Jump to content
  • Welcome to the eG Forums, a service of the eGullet Society for Culinary Arts & Letters. The Society is a 501(c)3 not-for-profit organization dedicated to the advancement of the culinary arts. These advertising-free forums are provided free of charge through donations from Society members. Anyone may read the forums, but to post you must create a free account.

Dinner! 2011


ChrisTaylor
 Share

Recommended Posts

You really do have to be brave when making caramel for Vietnamese cooking. An underdone caramel is a bit one dimensional, the further you take it the more interesting it tastes. I've only ever made it with white sugar, has anyone tried other kind of sugars?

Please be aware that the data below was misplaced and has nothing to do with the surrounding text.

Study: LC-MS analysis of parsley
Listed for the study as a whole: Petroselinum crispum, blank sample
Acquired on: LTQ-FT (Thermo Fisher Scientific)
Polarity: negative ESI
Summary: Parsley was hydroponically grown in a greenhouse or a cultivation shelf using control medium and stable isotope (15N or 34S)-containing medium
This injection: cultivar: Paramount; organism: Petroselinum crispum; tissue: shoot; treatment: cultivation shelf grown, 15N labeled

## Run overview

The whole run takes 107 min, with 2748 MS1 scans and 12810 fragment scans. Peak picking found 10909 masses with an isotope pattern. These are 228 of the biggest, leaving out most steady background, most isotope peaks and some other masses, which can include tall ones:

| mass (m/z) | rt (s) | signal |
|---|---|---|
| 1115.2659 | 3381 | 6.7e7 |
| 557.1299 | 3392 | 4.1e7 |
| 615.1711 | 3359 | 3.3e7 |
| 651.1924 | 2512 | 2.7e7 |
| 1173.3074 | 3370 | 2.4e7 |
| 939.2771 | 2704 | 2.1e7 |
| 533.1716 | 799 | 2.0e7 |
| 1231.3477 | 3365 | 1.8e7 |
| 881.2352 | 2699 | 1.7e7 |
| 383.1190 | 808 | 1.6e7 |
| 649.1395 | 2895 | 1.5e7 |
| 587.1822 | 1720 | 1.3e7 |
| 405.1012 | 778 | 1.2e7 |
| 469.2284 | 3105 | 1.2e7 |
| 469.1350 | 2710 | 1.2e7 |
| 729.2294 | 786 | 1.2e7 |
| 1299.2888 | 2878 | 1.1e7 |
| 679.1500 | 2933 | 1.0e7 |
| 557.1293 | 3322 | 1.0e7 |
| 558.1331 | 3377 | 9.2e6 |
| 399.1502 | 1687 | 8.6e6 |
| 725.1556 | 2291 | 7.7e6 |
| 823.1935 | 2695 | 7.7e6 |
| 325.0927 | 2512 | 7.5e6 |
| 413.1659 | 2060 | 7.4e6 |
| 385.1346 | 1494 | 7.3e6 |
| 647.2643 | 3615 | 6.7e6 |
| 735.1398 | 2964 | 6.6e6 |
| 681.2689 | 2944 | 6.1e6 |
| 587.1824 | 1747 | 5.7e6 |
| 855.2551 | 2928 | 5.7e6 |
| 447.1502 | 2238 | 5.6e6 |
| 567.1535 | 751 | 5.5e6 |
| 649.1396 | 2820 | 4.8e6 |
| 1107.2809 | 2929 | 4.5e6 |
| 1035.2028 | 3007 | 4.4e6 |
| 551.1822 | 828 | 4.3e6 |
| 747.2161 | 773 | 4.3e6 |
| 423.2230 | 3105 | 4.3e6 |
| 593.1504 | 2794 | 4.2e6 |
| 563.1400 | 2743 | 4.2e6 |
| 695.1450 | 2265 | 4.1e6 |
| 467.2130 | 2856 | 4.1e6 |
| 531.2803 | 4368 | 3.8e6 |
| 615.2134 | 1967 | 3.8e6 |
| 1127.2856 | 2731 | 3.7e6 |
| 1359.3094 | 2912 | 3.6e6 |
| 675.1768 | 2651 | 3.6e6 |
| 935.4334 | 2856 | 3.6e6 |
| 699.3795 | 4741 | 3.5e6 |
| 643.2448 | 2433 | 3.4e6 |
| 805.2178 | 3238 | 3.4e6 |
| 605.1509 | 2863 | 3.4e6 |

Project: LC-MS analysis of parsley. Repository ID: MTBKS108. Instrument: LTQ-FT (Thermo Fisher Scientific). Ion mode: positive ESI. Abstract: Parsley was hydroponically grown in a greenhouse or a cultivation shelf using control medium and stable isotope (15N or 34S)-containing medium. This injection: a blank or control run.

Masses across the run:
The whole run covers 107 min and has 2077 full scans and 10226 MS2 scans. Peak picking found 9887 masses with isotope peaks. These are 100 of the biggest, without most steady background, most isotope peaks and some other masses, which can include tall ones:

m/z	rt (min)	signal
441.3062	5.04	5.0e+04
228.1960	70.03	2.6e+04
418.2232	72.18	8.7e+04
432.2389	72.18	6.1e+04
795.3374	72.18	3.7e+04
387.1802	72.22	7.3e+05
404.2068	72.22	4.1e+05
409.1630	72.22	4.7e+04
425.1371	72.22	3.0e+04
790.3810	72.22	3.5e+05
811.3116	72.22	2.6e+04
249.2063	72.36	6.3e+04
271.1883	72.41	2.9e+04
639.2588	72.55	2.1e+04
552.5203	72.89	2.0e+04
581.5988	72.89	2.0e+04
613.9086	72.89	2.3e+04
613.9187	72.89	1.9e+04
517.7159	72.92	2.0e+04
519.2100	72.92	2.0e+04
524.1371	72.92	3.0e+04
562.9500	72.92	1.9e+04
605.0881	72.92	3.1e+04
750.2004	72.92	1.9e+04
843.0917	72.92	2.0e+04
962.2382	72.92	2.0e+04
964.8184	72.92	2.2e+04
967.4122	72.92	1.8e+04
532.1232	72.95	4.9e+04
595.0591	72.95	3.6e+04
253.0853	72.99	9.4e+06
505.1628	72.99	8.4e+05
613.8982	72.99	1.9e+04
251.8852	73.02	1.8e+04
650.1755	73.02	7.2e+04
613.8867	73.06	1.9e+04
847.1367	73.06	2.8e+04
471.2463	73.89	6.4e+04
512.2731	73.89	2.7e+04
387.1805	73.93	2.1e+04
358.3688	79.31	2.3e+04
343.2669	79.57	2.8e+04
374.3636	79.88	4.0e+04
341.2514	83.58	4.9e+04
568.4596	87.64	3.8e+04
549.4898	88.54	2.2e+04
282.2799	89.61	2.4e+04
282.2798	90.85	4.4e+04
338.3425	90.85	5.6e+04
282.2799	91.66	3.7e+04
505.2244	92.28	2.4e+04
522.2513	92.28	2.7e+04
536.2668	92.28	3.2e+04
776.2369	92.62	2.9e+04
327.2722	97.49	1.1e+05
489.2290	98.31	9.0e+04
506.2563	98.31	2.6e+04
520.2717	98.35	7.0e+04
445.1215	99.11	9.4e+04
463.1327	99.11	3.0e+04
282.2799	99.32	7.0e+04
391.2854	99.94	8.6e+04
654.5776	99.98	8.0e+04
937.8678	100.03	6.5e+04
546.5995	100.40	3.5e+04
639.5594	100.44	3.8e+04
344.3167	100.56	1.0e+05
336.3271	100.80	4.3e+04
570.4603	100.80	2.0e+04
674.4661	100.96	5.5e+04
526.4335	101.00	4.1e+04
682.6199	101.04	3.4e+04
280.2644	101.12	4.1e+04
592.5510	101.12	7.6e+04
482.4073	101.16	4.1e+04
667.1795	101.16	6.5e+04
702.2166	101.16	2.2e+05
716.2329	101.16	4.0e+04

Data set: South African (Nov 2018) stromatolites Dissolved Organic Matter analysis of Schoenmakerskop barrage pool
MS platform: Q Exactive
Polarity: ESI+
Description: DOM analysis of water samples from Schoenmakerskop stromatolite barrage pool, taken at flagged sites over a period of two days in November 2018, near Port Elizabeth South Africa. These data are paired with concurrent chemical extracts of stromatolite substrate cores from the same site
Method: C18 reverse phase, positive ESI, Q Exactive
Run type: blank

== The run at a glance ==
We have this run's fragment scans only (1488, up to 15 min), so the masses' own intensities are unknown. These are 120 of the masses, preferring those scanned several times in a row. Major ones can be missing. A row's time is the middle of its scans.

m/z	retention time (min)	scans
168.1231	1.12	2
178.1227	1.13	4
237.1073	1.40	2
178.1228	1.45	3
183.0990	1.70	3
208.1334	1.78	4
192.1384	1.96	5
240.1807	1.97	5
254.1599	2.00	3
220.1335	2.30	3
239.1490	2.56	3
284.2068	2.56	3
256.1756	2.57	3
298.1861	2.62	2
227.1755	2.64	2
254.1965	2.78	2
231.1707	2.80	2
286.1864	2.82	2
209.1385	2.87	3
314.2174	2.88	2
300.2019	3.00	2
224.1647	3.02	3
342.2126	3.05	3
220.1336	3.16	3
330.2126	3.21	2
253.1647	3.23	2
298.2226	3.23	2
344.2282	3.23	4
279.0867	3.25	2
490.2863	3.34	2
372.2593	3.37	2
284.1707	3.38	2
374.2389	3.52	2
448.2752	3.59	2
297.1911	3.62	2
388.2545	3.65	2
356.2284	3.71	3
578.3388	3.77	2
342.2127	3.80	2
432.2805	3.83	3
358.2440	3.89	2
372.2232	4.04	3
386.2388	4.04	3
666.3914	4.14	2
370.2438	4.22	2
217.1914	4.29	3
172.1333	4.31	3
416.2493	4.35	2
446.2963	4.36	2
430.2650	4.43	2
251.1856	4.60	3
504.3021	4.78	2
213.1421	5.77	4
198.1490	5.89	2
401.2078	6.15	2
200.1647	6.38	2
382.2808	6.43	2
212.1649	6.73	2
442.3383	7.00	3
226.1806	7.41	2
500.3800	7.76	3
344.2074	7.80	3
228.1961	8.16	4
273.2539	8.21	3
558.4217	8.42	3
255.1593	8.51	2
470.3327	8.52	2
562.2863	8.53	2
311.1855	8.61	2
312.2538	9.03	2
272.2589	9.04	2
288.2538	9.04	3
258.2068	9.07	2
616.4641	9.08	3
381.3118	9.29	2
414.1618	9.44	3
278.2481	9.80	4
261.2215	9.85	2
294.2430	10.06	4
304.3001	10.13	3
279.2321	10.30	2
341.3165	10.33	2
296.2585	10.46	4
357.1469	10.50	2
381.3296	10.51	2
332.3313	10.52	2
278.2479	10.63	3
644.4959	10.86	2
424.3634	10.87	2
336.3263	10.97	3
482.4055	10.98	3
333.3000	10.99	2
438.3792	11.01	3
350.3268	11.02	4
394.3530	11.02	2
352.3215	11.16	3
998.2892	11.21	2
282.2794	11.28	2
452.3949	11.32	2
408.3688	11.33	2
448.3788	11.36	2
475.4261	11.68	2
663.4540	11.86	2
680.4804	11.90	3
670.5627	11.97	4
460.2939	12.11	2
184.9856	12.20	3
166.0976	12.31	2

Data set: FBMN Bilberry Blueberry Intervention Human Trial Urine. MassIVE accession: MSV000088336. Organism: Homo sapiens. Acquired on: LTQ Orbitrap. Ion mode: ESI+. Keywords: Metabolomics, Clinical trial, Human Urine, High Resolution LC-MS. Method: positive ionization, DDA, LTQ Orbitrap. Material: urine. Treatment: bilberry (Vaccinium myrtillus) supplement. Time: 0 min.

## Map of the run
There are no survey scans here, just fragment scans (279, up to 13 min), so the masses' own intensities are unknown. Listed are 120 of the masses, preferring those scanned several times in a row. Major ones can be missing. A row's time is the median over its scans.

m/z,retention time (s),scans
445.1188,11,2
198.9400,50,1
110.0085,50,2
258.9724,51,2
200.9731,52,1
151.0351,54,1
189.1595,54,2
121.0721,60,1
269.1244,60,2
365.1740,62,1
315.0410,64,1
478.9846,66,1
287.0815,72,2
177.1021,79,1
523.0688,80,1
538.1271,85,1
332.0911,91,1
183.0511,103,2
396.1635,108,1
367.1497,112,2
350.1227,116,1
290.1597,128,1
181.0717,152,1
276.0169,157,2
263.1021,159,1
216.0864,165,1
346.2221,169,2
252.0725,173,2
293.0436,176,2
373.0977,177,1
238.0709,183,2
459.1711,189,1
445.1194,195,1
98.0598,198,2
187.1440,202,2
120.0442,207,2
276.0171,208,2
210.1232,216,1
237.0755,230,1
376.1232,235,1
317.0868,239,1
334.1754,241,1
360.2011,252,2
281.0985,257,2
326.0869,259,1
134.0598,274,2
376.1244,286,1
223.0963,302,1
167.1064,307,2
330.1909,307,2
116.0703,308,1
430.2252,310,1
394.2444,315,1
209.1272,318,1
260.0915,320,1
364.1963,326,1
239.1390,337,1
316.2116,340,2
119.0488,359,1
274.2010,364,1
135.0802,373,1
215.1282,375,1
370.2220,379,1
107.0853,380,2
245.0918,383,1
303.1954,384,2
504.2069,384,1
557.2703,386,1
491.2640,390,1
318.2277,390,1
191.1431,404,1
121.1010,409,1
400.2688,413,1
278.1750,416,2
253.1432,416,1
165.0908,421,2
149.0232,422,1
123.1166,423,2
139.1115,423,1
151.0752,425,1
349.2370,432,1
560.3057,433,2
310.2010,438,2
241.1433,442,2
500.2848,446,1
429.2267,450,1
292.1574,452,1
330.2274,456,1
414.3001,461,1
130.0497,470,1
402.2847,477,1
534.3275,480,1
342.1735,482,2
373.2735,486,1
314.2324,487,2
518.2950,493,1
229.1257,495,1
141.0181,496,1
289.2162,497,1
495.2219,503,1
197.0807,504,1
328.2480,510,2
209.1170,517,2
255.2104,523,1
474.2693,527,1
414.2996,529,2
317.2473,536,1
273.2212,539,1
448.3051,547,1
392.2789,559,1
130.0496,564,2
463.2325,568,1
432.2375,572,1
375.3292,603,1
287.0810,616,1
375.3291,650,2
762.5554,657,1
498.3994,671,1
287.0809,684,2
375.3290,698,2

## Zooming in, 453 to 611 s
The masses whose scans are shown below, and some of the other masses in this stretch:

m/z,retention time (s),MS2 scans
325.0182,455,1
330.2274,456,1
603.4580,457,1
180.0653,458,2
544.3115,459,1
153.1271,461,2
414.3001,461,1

Link to comment
Share on other sites

IMG_1629.jpg

Chicken soup. Two chickens were used - one to make a roasted brown stock from an old Gourmet recipe (it makes fabulously tasty stock), and the second for the actual soup. Unfortunately, it wasn't a huge success. I should have used 100% stock for the liquid rather than diluting it with water. Some more aromatics might have helped too.

IMG_1626.jpg

This cheese from Artisanal, on the other hand, saved the meal. We were instructed to eat at room temperature and simply scoop it out with a spoon. It was sensational - almost as assertive to the nose as a washed-rind cheese (which it wasn't), incredibly complex, creamy dairy and hay flavors melting in the mouth.

Edited by patrickamory (log)
Link to comment
Share on other sites

A faux chili made with some root veg and other leftover-y items:

303877_695679580751_37003198_35574649_976526967_n.jpg